ALECOIL BLOG

Investigating the Mechanism behind ‘Ant Nest’ Corrosion on Copper Tube

Abstract

A research investigation of “ant nest” corrosion (ANC) on copper tube was conducted in terms of the variables of the corrosion potential and pH value in 103 ppm copper formate solution over 20 days. The paper presents the surface and cross-sectional observations and examines Cu2O and H2O as the stable chemical species produced. A Cannizzaro reaction as a disproportionation reaction from formic acid and a comproportionation reaction from the metallic copper tube and copper formate solution critically influenced the ANC mechanism. The paper also categorizes the ANC attack as a rapid reaction system from the electrochemical point of view by using a polarization resistance curve.

1. Introduction

Global warming contributes dramatically to an increasing number of applications of air conditioners and refrigerators . Due to the many advantages of copper tube, especially its thermal conductivity, copper is commonly used in an air conditioner and refrigerator in a household or public building. Therefore, many researchers in the company and public research realms have been studying the problems of copper tubes such as corrosion leakage. Ant nest corrosion (ANC) on the copper tube is one of the most severe problems occuring in air conditioners these days. However, the ANC issue is important to solve to maintain the efficiency of the air conditioner. This issue also can contribute to the energy use that can influence global warming. 

The ANC or formicary corrosion has corroded pitting hole traces of several micron size morphologies that are similar to the nest of ants. This typical corrosion was firstly reported by Edwards et al. in the 1970s. Characteristics of the ANC are: (1) the ANC can not be observed by bare eyes’ inspection because its size is about several microns; (2) forms of its corrosion are complicated; it looks like a tunnel and has a number of wormholes randomly in the thickness direction of the copper tube; (3) the corrosion rate might be fast; for example, the corrosion rate of the phosphorus deoxidized copper tube was shown as approximately 10 μm/day (about 0.3 mA cm−2) . 

Carboxylic acids such as formic and acetic acid are the agent behind the mechanism of ANC. However, the form of corrosion, branching pits, and wormholes attack are depended on the compound agent in the environment. The formic acid atmosphere provokes ANC on the copper tube to be a more perplexing branch hole rather than the acetic acid atmosphere. In vapor test conditions, acetic acid has a higher corrosion rate than formic acid in copper tube . However, in some conditions, ANC phenomena have a closeness to stress corrosion cracking and stress cracking.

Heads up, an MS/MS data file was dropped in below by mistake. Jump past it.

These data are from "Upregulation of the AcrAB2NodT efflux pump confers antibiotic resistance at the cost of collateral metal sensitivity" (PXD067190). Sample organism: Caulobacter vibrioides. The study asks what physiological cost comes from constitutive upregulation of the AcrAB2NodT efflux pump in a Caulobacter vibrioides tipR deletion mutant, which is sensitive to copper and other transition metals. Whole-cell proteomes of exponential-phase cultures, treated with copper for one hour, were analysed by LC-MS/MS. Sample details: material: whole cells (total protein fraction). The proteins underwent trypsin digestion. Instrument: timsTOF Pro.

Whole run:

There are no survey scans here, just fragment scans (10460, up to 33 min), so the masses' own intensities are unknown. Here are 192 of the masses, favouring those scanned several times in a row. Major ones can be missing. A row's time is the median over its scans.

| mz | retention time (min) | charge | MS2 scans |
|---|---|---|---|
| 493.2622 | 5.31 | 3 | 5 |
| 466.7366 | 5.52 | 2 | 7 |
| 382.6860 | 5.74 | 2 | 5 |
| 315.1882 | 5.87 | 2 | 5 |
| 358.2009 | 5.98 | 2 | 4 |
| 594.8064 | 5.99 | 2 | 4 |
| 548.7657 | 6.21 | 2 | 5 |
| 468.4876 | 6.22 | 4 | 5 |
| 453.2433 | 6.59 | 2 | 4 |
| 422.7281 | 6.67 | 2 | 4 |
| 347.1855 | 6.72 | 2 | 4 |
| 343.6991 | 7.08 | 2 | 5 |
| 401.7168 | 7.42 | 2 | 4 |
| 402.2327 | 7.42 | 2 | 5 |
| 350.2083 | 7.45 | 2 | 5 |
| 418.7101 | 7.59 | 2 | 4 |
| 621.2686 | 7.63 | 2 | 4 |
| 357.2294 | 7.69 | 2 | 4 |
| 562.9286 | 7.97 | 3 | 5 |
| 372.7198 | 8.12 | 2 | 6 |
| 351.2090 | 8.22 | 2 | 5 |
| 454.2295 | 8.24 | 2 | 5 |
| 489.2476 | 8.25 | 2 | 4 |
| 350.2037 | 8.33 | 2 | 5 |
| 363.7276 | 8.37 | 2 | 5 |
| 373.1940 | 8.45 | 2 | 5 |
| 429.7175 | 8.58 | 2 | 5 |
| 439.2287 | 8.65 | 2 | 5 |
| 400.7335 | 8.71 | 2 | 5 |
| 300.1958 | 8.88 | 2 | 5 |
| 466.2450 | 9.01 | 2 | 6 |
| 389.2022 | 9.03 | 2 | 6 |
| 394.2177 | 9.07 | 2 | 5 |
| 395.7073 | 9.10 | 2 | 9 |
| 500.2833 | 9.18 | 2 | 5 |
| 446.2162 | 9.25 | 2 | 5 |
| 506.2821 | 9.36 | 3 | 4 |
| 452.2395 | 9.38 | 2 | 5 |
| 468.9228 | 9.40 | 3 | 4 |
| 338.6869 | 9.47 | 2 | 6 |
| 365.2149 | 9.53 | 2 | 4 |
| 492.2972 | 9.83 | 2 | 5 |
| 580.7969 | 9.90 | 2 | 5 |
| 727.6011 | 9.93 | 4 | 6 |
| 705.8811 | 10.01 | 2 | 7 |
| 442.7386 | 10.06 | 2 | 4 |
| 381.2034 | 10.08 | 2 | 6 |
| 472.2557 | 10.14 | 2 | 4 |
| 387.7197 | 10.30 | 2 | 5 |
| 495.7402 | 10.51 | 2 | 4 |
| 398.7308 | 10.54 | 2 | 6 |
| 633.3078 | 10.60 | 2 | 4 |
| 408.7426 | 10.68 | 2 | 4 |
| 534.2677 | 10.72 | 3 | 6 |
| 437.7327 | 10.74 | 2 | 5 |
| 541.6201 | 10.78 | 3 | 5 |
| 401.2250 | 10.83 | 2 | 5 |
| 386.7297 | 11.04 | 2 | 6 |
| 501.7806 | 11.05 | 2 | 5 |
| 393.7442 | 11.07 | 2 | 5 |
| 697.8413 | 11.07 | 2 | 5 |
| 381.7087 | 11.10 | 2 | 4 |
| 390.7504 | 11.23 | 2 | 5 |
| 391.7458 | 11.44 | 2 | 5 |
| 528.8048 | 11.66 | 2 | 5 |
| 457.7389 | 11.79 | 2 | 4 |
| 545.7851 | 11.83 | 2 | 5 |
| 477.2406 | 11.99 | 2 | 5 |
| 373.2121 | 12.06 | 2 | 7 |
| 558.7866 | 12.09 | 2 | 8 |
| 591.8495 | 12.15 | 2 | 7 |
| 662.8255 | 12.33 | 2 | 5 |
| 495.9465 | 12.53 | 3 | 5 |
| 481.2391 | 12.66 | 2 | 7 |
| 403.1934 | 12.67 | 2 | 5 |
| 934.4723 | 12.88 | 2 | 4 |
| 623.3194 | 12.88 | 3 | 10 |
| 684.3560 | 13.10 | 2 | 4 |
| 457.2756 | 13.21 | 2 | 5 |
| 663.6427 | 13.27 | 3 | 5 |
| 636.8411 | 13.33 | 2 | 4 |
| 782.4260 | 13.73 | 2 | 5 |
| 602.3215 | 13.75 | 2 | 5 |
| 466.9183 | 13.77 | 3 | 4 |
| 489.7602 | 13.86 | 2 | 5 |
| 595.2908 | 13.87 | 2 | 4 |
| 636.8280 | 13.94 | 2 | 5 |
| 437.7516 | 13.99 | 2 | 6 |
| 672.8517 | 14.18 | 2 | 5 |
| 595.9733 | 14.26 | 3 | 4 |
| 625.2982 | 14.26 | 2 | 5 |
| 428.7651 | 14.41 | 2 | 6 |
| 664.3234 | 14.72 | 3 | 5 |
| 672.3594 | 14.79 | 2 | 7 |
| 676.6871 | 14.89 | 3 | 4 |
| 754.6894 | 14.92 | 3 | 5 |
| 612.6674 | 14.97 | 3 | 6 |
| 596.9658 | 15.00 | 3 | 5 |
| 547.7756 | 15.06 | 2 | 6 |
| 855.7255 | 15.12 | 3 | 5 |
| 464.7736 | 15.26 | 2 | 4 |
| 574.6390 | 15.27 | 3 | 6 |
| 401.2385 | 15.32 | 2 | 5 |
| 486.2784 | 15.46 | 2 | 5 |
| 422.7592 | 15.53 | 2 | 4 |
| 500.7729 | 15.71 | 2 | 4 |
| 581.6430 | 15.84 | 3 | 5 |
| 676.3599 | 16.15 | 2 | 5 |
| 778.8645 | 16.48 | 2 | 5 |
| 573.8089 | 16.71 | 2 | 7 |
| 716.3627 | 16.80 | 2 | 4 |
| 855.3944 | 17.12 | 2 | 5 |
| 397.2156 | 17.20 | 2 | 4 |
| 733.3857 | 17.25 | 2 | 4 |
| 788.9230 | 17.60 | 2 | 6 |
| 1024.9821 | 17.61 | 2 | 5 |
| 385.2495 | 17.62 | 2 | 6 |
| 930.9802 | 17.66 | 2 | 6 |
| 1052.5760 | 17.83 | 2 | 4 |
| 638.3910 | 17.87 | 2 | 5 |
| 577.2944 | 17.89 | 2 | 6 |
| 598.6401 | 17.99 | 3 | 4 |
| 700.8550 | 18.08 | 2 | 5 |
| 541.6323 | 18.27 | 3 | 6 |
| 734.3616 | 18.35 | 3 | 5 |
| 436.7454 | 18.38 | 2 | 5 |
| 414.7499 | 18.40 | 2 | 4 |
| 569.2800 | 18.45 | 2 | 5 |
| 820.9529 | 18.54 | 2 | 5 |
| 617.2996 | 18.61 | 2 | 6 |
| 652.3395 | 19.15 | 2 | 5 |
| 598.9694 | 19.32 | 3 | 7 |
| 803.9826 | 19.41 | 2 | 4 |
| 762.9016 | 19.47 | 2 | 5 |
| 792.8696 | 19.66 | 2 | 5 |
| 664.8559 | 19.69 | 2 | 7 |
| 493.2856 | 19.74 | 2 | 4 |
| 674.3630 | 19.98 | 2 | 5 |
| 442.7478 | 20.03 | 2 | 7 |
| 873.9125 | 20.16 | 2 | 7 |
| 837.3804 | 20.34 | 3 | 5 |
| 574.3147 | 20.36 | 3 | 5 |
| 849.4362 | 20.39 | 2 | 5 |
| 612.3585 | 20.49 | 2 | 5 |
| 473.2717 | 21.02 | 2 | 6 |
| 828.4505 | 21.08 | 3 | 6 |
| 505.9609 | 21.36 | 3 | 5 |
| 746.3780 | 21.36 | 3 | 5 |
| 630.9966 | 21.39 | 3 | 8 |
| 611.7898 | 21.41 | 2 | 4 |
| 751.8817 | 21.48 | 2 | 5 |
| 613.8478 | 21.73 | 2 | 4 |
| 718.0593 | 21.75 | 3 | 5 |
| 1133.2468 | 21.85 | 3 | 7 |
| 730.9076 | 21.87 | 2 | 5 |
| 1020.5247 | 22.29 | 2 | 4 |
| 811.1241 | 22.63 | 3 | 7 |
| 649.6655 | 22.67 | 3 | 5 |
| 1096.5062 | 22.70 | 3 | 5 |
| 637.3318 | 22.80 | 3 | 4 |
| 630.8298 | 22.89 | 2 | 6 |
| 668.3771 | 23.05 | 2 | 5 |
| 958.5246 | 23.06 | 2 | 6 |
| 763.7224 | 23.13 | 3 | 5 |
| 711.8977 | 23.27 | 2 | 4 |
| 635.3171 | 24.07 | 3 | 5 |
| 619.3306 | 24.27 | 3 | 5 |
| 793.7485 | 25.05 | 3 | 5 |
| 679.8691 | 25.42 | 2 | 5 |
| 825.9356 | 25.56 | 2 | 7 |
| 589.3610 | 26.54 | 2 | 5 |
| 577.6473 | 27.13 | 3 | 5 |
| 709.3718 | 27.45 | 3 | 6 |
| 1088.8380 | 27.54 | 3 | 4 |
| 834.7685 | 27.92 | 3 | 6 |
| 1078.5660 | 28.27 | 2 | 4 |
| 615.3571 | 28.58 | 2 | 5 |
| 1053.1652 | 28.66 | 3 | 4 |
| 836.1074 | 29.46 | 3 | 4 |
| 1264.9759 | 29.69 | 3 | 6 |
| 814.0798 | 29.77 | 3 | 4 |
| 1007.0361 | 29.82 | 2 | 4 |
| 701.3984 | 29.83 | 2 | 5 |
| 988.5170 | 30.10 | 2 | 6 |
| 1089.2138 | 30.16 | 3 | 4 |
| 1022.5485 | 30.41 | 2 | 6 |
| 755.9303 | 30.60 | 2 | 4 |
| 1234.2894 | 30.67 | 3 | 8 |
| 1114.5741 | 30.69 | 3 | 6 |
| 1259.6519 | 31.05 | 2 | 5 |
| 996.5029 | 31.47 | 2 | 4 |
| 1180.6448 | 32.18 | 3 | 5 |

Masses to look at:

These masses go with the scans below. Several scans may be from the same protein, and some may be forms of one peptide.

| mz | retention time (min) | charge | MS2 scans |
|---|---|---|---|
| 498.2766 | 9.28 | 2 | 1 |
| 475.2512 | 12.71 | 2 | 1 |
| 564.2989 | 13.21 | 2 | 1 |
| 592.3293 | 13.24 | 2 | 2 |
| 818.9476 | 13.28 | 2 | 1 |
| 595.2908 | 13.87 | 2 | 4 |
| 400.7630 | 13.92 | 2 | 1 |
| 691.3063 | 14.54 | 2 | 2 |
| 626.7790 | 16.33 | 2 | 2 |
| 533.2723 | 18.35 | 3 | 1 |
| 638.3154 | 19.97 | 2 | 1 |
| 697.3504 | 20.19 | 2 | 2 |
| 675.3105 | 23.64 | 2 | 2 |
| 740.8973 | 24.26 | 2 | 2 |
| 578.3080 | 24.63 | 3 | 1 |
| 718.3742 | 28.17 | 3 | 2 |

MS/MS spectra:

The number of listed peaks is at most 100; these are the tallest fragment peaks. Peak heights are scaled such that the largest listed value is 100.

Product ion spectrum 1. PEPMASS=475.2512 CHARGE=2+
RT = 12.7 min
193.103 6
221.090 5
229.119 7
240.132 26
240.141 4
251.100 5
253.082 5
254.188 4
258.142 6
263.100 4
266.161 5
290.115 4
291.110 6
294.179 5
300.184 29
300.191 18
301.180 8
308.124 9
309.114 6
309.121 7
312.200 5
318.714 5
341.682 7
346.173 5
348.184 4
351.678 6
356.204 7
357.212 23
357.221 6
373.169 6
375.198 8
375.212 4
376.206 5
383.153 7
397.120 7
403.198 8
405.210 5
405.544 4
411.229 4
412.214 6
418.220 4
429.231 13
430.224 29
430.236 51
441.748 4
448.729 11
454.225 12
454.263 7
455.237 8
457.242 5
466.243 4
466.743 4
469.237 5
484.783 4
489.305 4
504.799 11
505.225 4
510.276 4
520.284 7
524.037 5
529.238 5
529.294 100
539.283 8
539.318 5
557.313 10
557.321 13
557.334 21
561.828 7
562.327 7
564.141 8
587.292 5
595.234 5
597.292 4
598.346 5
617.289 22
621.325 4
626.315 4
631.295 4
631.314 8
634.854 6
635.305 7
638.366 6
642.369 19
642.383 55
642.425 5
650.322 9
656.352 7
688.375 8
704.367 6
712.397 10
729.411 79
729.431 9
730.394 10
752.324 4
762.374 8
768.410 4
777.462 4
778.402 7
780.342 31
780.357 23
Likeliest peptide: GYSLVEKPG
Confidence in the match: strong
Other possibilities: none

There are two kinds of copper tube commonly used in daily life; a phosphorus deoxidized copper tube (Cu-PDC) and an oxygen-free copper tube (Cu-OFC) without phosphorus. Sakai et al.  conducted research on the ANC of both copper tubes in acetic acid solution, a formic acid solution. This found that phosphorus in copper is not a crucial factor for the generation of ANC. In addition, there are many research works on the prevention of ANC in copper tubes such as the development of surface treatments on copper tube. However, ANC still occurs in copper that has had surface treatment. The surface treatment only postpones the ANC attacking the copper tube. 

The corrosion mechanism of ANC in copper has been reported by many researchers but the phenomena of ANC which is complicated makes necessary an explanation about the corrosion mechanism in more complex solutions, except acetic acid or formic acid. O. Seri et al.  explain that in a neutral or alkali environment the reaction between copper and formic acid can produce copper formate. The proportionate reactions may be involved between metallic copper with copper formate ions. Moreover, this can be used as a considering factor to explain the mechanism. 

In order to understand the underlying behavior of the ANC, this research is focused on the corrosive environment of copper formate solution. The reasons why copper formate solution is employed as a test solution are: (1) copper reacts with formic acid to form copper formate as a corrosion product; therefore, the pitting cavities will be occupied with the copper formate solution; (2) the replacement of the pit solution to the bulk solution is complicated due to the narrow pitting mouth of the ANC; therefore, the copper formate solution probably resides in the pitting cavities; and (3) the comproportionation reaction between a copper formate and metallic copper is indispensable for the explanation of the ANC that will be discussed later. 

2. Materials and Methods

2.1. Test Material

The sample specimen was commercial phosphorus deoxidized copper tube (JIS1220, UACJ Cooperation, Tokyo, Japan, ∅15 mm × 0.7 mm, Cu ≥ 99.90%, P: 0.015~0.040%). All samples were rinsed with acetone as a pretreatment and then washed with deionized water. All the specimens were air-dried before the test.

2.2. Test Solution

Test solutions were copper formate (98 wt % Cu(COOH)2, Wako Pure Chemical Ltd., Tokyo, Japan) as a solvent of the ion-exchanged water. The test solution was adjusted to 103 ppm Cu(COOH)2 concentration. The solution temperature was room temperature (about 298 K). In the initial condition, the solution pH was 5.5, electric conductivity κ was 86 mS/m, and the dissolved oxygen (DO) was around 5 ppm. For altering the pH 5.5 of solution to be pH 3, reagent grade 98 wt % formic acid (HCOOH, Wako Pure Chemical Ltd., Tokyo, Japan) was added.